By growing its own food, Hope Village will reduce its requirement for financing from external sources, and will be able to have greater security by providing sound nutrition for its family in a sustainable manner. Teaching children how to grow their own food, he added, makes them sustainable in later life. With the knowledge that food can be grown at home, the Bank hopes that they can become future producers for themselves, for their families, friends and communities.
Hope Village says that, in addition to food for the children, surplus produce will be sold to the community of Greenwell Matongo, and the project will create employment opportunities.
Inkumbi said a large part of urban Namibians do not have access to agricultural land or the means to produce food, and many lack the skills. Their experience of agriculture is that it is an exchange of cash for bags of fruit and vegetables. If the cash or produce is not available, nutrition is restricted.
He went on to say that DBN has implemented an environmental and social management system that promotes the wellbeing of people and the environment. The donation is informed by the Bank’s concern for both those aspects, now and in the future.
Inkumbi concluded by saying that DBN expects more from the future, and the donation is an expression of that hope.
In the wake of recent reports of lapses in repayment of debt on small and medium enterprise loans issued with the purpose of enhancing Namibia’s development, economic activity and prosperity, DBN Senior Communication Manager Jerome Mutumba has clarified important aspects of mutual responsibility for lending and borrowing, which must be factored into the concept of development finance.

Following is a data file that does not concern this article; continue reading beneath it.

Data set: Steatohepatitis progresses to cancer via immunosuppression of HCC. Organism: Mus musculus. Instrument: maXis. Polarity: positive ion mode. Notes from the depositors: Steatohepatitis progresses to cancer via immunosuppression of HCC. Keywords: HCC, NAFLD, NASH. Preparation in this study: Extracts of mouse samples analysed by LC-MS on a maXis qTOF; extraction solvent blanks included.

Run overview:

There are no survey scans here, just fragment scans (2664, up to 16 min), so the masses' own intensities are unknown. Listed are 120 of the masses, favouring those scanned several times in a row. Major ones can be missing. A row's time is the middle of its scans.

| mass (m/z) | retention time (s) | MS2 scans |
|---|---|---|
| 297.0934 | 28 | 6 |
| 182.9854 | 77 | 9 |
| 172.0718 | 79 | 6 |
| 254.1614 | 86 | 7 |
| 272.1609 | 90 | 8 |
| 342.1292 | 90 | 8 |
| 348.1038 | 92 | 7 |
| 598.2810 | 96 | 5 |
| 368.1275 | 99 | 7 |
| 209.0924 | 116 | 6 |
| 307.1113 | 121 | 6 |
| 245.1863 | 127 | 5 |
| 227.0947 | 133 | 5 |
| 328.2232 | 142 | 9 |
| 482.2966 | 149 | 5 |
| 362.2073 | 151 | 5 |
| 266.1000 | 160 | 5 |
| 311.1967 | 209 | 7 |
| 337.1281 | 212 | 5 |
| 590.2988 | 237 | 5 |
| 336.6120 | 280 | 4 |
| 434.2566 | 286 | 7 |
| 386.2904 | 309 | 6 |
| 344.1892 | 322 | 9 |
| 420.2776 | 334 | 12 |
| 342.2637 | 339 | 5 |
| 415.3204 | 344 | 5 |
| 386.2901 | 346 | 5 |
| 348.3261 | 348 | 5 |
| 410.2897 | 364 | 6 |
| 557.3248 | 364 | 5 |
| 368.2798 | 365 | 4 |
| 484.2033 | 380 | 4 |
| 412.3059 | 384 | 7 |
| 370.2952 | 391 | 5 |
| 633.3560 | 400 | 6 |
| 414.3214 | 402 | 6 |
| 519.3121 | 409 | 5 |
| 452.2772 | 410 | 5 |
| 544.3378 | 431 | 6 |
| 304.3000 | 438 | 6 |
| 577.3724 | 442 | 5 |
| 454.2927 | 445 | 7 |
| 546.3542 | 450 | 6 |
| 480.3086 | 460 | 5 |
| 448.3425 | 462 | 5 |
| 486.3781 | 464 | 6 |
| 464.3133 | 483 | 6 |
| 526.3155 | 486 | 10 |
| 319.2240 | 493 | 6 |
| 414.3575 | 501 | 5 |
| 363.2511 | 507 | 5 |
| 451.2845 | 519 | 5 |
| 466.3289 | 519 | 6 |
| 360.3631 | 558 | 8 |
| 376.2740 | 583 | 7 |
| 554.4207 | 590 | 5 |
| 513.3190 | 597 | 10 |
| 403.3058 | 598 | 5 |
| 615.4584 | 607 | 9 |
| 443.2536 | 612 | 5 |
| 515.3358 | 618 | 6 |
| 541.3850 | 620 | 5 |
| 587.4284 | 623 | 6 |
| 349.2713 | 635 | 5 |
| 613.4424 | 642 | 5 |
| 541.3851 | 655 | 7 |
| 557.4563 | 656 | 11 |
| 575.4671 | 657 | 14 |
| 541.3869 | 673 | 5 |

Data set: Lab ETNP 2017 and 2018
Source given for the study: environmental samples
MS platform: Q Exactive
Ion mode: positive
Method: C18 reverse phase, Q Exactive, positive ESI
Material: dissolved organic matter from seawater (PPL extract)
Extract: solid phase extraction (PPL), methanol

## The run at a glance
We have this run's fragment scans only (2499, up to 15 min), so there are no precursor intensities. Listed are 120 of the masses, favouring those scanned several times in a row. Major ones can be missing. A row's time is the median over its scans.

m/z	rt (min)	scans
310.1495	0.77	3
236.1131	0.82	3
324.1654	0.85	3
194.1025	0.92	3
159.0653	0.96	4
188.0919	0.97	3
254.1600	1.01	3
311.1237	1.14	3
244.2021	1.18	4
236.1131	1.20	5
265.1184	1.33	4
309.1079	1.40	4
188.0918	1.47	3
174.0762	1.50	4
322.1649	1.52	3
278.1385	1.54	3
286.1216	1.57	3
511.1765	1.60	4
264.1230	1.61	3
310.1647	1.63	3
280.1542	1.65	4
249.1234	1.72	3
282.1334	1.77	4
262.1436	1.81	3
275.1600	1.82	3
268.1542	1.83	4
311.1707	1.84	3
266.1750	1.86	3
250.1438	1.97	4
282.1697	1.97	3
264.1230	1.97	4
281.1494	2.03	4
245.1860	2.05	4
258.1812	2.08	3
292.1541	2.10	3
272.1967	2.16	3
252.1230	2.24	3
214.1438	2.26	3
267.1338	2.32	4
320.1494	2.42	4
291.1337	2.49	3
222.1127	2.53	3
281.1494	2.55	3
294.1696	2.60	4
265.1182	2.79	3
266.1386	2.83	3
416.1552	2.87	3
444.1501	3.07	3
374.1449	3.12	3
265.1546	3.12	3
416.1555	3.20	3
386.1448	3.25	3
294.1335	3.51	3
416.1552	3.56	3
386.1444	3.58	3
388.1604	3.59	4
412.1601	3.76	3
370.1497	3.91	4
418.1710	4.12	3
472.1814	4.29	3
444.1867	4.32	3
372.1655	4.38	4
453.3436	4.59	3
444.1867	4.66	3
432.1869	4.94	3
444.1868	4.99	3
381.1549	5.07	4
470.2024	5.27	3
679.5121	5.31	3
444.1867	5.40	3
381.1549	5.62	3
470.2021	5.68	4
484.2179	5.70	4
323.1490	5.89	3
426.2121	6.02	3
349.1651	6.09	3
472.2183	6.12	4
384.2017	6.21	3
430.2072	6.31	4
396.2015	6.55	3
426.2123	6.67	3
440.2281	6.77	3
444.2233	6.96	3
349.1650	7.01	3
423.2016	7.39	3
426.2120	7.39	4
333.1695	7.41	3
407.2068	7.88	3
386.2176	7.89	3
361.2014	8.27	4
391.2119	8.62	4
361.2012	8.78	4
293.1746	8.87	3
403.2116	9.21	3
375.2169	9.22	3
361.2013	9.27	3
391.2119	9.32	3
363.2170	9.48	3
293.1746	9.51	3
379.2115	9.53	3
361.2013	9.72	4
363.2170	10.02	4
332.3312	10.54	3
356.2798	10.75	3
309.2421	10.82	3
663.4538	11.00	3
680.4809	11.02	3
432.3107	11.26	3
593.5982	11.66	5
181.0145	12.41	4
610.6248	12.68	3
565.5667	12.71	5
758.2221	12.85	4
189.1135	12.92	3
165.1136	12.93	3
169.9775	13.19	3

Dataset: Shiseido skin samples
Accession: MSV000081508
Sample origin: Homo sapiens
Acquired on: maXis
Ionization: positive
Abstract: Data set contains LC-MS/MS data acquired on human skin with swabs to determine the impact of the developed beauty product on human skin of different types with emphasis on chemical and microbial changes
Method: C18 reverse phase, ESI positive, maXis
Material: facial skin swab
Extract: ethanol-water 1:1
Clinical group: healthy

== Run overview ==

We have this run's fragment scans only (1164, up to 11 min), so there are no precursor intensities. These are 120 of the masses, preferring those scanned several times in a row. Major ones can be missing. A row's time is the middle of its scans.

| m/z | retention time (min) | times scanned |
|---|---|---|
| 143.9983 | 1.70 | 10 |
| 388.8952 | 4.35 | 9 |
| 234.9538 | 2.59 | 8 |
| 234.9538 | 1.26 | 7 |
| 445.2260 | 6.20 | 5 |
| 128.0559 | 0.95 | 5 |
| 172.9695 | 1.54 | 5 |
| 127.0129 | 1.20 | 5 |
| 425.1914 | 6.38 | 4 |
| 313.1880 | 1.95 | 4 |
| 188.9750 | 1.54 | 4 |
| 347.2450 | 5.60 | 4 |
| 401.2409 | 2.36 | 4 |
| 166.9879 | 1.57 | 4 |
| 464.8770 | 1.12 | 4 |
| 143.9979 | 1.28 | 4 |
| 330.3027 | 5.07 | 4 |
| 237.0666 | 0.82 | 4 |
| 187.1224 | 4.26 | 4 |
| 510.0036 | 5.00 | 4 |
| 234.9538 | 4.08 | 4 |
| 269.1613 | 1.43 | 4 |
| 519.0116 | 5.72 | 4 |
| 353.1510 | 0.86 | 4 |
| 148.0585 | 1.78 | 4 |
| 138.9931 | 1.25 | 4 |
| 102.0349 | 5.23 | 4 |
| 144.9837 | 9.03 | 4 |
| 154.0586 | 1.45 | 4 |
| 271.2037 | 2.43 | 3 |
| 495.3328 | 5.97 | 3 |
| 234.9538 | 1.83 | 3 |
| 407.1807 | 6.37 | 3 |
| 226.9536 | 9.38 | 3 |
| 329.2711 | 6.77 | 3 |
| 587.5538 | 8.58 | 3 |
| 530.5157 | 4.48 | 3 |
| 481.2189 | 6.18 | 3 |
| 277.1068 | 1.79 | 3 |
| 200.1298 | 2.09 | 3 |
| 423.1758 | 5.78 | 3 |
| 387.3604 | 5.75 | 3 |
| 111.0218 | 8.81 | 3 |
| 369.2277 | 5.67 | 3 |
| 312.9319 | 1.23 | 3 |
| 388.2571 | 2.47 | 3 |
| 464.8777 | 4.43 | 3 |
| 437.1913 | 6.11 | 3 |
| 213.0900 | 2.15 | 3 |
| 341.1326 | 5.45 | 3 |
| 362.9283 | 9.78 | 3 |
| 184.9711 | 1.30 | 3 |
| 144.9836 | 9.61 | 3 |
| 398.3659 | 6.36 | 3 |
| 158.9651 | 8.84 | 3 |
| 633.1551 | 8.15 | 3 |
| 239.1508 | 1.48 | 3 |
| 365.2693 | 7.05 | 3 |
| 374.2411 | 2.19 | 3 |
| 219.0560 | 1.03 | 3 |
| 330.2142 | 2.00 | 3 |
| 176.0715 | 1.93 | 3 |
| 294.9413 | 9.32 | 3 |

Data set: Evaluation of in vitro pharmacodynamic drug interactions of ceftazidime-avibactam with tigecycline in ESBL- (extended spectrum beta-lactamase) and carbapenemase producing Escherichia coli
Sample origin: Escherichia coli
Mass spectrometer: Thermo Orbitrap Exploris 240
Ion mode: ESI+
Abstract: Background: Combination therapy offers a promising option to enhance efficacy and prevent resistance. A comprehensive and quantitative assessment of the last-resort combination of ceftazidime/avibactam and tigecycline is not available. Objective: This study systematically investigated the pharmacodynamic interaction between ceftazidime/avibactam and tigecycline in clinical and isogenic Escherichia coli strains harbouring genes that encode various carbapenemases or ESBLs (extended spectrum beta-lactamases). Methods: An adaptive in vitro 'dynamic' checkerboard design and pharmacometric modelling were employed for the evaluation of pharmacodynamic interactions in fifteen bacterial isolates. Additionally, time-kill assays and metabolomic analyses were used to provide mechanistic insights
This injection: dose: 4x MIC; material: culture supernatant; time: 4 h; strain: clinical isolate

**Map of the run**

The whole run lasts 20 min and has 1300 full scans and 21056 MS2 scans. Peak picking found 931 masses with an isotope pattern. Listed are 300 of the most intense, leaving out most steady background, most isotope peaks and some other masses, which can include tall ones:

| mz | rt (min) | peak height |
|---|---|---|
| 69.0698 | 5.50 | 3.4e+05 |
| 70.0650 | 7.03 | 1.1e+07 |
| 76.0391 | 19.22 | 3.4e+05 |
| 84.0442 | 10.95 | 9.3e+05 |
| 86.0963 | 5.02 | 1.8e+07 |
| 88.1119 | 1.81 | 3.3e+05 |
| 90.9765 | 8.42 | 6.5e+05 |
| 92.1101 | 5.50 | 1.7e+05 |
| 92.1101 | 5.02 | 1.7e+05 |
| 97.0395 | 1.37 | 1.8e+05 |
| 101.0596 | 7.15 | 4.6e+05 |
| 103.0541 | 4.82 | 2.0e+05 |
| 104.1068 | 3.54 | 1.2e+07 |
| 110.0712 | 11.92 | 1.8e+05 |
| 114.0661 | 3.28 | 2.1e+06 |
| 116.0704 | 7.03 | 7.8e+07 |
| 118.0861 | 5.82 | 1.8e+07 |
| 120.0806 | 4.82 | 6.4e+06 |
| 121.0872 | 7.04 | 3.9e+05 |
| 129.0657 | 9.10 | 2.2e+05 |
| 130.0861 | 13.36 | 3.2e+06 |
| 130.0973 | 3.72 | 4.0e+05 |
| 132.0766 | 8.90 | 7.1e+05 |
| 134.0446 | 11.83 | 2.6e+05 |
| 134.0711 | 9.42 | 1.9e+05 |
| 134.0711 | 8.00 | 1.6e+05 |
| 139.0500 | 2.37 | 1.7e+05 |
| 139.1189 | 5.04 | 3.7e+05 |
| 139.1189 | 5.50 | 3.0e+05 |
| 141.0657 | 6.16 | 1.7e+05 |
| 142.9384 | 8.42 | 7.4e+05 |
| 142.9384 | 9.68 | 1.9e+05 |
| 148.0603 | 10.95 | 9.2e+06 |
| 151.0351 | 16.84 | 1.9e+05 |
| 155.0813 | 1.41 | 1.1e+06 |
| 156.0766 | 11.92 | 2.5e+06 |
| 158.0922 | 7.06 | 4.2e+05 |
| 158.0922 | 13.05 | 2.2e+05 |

Mutumba says that there is a distinction between finance for development and commercial finance. Finance for development will typically be allocated with the goal of supporting and enhancing economic activity, while commercial finance will have the goal of achieving returns for the lender, without the narrower requirement of producing development. Both, however, will have the prerequisite of returns to capital, in order to sustain their operations. In the event of loans which are not repaid, both development and commercial finance will fail.
In making the choice between sources of commercial or development finance, the borrower will envisage the same outcome, regardless of the source of finance: a viable enterprise that will be a source of personal growth and income. The choice of lender, on the other hand, may influence the terms of the loan in favour of the borrower. A development finance institution (DFI) may, for instance, accept a greater degree of risk, offer capacity development services to borrowers and, under exceptional circumstances, offer flexibility on contracted terms of repayment.
In order to qualify for a DFI loan, the borrower has to recognise the goals of development finance, and ensure that she or he can fulfill those requirements. The first cut decision of development finance will be a clear indication that the borrower can satisfy the terms of the loan. If not, the borrower will not be able to satisfy development goals, such as employment, development of capital, economic activity and other factors.